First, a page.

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Indian Economy / Fiscal System

Components of Fiscal System in India


    Fiscal system of any country is nothing but the comprehensive structure of Government's revenues and expenditures and the organizational framework within which the Government agencies gather and disburse such funds.

    Components of Fiscal System

    • Taxation -
      • Taxation is necessary tool for mobilizing resources.
      • Indirect taxes account for about 51% of the gross tax revenue, while the direct taxes account for about 49% of the gross tax revenue.
      • Gross tax revenue constitutes about 17% of the GDP.
    • Public Debt -
      • It represents Government borrowings either from within the country or from external commercial borrowings.
      • Internal liability constitutes more than 95% of the total outstanding liability and it is a high cost debt.
      • Outstanding debt by the end of fiscal year 2017-18 works out to be about 70% of the GDP.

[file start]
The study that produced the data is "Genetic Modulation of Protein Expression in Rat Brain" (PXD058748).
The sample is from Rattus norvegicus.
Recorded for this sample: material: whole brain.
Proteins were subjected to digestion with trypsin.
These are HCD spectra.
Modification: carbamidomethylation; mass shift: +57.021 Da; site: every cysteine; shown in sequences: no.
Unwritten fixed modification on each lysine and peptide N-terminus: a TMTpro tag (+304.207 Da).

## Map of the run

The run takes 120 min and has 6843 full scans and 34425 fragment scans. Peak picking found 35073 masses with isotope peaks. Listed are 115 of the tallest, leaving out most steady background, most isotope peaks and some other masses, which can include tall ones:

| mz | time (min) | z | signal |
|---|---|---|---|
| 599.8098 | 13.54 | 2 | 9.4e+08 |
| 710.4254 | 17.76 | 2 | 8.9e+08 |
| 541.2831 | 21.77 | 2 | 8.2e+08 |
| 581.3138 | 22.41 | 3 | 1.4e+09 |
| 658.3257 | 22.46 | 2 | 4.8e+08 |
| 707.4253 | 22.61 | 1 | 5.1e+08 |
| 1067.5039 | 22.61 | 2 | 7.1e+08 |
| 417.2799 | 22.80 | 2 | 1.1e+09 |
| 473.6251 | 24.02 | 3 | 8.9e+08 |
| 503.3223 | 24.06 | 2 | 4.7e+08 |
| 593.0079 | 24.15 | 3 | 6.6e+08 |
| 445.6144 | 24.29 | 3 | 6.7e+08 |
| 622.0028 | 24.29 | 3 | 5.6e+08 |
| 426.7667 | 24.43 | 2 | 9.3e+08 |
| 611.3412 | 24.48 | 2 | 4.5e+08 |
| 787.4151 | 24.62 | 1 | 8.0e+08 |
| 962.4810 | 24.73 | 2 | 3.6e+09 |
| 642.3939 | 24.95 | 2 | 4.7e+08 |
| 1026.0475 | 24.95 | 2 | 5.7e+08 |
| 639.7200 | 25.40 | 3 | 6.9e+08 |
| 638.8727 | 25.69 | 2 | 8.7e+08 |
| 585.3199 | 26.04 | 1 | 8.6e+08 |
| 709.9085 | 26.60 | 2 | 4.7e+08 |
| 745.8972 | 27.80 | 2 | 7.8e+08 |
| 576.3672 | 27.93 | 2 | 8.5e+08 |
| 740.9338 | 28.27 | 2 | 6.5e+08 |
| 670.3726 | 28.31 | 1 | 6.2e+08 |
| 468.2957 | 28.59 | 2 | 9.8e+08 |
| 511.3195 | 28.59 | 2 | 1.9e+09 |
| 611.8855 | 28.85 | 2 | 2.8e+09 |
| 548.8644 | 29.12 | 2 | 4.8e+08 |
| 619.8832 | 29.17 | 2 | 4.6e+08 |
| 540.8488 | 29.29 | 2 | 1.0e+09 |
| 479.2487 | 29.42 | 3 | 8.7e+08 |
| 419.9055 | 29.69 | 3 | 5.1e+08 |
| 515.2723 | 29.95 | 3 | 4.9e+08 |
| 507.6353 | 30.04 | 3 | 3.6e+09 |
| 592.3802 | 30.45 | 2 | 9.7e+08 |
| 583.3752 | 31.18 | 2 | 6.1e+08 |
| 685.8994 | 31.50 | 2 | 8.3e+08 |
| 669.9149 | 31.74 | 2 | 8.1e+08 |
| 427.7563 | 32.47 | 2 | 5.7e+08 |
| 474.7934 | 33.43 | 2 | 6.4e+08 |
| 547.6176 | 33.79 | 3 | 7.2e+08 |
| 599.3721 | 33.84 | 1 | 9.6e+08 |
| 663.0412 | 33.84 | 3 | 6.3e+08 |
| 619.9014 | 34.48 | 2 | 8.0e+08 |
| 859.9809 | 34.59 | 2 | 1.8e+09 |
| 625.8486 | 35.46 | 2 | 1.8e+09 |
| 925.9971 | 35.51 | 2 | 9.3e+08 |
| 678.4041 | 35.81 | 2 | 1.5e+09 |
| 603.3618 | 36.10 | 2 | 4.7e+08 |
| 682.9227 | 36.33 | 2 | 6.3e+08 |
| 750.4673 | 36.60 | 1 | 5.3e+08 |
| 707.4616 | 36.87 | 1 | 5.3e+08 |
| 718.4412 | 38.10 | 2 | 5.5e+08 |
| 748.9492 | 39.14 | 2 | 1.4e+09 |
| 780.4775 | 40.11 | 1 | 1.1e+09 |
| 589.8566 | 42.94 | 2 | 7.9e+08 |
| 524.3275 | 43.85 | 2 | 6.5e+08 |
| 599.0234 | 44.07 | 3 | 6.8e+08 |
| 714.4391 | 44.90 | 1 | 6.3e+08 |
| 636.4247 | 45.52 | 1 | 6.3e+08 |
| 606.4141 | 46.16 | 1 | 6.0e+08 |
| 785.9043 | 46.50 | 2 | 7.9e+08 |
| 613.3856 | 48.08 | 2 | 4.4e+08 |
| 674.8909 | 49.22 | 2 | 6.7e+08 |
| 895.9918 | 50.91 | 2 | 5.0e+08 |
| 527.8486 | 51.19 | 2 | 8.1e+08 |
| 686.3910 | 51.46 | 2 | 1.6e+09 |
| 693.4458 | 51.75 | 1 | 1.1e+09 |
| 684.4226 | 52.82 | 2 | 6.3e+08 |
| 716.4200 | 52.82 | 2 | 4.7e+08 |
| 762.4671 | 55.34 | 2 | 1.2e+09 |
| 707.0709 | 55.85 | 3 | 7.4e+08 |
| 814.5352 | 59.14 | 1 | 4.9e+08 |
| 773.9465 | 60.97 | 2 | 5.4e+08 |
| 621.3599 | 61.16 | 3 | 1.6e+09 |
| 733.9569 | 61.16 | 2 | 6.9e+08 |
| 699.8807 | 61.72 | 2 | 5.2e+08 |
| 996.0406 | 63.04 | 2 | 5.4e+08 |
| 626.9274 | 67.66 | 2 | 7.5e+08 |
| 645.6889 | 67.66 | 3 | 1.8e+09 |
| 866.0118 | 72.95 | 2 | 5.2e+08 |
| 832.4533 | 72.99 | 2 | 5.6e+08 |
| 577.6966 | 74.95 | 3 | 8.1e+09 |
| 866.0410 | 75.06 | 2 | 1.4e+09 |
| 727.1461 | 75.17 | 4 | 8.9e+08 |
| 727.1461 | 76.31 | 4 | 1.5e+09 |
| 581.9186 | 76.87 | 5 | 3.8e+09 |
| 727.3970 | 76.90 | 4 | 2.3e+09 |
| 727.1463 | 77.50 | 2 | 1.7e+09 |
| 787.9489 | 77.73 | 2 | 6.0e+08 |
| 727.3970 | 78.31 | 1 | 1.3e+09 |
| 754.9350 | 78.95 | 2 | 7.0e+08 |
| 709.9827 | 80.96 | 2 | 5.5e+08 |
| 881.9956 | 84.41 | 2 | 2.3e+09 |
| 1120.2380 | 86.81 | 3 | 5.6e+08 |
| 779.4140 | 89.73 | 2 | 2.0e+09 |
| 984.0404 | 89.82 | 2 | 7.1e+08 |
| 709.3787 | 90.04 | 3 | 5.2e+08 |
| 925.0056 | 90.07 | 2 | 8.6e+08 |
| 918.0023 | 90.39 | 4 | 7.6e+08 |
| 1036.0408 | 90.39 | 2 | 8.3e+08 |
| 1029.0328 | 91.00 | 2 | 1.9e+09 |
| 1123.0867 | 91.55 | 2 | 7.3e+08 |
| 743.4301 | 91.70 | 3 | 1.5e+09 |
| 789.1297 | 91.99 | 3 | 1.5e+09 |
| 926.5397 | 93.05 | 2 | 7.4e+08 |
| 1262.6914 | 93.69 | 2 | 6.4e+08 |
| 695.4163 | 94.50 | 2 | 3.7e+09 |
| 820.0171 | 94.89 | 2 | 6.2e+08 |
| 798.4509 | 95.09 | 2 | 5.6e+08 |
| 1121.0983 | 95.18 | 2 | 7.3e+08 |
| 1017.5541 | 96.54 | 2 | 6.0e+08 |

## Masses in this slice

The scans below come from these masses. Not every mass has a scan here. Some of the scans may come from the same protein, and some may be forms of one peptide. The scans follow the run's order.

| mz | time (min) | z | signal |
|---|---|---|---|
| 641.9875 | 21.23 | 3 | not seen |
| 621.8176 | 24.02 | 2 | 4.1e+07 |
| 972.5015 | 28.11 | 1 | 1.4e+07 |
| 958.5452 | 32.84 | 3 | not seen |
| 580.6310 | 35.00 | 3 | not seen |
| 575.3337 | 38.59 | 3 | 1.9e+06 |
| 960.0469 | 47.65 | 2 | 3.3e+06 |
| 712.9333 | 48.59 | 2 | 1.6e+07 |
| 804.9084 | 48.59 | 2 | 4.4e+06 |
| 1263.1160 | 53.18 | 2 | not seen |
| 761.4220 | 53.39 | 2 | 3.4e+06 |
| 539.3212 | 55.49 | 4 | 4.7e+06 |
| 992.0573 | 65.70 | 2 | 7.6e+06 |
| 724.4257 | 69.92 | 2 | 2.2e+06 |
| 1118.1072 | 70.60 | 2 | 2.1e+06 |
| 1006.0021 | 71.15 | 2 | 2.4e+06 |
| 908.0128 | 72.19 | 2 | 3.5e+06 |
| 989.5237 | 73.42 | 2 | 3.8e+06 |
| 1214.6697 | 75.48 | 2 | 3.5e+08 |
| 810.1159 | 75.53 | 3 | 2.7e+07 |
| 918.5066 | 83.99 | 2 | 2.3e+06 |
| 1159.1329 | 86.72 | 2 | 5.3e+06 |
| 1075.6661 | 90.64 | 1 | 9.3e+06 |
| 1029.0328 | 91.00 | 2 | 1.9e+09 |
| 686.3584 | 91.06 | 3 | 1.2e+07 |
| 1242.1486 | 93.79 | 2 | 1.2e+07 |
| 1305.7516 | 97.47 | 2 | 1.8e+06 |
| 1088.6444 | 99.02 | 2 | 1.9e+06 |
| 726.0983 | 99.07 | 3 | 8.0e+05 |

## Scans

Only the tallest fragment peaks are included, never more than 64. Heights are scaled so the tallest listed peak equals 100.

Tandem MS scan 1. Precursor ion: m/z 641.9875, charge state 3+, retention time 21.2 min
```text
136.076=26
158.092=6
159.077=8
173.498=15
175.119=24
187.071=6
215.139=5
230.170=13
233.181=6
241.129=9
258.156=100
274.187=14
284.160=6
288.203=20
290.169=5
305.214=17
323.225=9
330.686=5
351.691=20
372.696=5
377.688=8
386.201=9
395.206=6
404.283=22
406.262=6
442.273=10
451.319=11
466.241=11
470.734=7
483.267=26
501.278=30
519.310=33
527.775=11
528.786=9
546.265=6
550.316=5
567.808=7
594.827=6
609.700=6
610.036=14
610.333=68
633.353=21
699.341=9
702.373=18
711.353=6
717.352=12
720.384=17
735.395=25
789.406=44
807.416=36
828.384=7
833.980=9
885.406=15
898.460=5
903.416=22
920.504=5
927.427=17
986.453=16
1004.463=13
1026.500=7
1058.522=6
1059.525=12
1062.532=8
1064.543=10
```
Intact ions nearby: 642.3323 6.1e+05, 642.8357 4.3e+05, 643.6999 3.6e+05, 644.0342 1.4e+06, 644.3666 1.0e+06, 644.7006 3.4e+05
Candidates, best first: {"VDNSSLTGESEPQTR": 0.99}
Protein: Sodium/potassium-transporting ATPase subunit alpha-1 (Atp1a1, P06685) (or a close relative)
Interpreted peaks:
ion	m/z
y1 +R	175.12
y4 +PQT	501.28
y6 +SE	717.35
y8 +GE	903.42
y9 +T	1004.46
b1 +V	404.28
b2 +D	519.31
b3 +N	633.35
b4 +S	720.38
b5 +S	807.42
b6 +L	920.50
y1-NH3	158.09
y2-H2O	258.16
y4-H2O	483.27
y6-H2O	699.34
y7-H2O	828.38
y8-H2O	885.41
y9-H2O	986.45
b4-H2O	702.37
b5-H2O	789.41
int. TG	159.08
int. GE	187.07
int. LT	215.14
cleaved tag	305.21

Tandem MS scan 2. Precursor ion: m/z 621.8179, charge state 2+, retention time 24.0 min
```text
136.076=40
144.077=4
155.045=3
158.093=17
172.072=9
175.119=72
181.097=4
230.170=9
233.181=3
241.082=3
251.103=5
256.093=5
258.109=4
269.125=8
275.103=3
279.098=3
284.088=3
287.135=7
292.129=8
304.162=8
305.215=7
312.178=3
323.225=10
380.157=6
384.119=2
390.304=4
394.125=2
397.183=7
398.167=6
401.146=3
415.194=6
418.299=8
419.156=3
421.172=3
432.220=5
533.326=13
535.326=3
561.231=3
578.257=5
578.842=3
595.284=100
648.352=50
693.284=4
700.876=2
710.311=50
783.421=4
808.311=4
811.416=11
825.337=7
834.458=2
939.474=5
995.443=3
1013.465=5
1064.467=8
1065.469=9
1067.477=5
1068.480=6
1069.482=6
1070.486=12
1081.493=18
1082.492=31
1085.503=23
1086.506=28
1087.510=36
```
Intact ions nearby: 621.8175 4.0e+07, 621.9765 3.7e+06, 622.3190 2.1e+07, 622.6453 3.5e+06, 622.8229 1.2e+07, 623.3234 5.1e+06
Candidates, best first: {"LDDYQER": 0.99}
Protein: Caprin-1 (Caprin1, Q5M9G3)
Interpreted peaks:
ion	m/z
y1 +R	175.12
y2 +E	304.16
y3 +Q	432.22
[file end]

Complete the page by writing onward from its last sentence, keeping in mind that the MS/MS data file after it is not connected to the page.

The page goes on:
• Public debt increases money supply which in turn will lead to inflation.
    • Deficit Financing - It is nothing but filling up the gap between the revenue and the expenditure by borrowing from RBI through the Treasuring Bills, which are being auctioned by Reserve Bank Of India. At present, they are having 14 days, 32 days, 182 days and 364 days of maturity. It is one of the easy source of money and has shown alarming growth trend. It will cause inflation.
    • Public Expenditure - It is the expenditure that is made by the Government. Expenditure incurred on infrastructure, basic industries and irrigation projects is desirable. Non-plan expenditures like interest payments, administrative expenses, subsidies, etc. have been on the rise which looks a cause of concern.

    Fiscal Responsibility and Budget Management ( FRBM ) Act, 2003

    The important objectives of FRBM Act are

    • To eliminate the revenue deficit and build revenue surplus.
    • To bring down fiscal deficit to 3% of the GDP in nominal terms.
    • Greater transparency in the fiscal operations and review of the fiscal situation quarterly.
    • Regulating direct borrowing from RBI through Treasury Bills in order to control the expenditure and effect the fiscal discipline. There should be borrowing directly from the RBI through Treasury Bills only under exceptional situations, like natural calamities.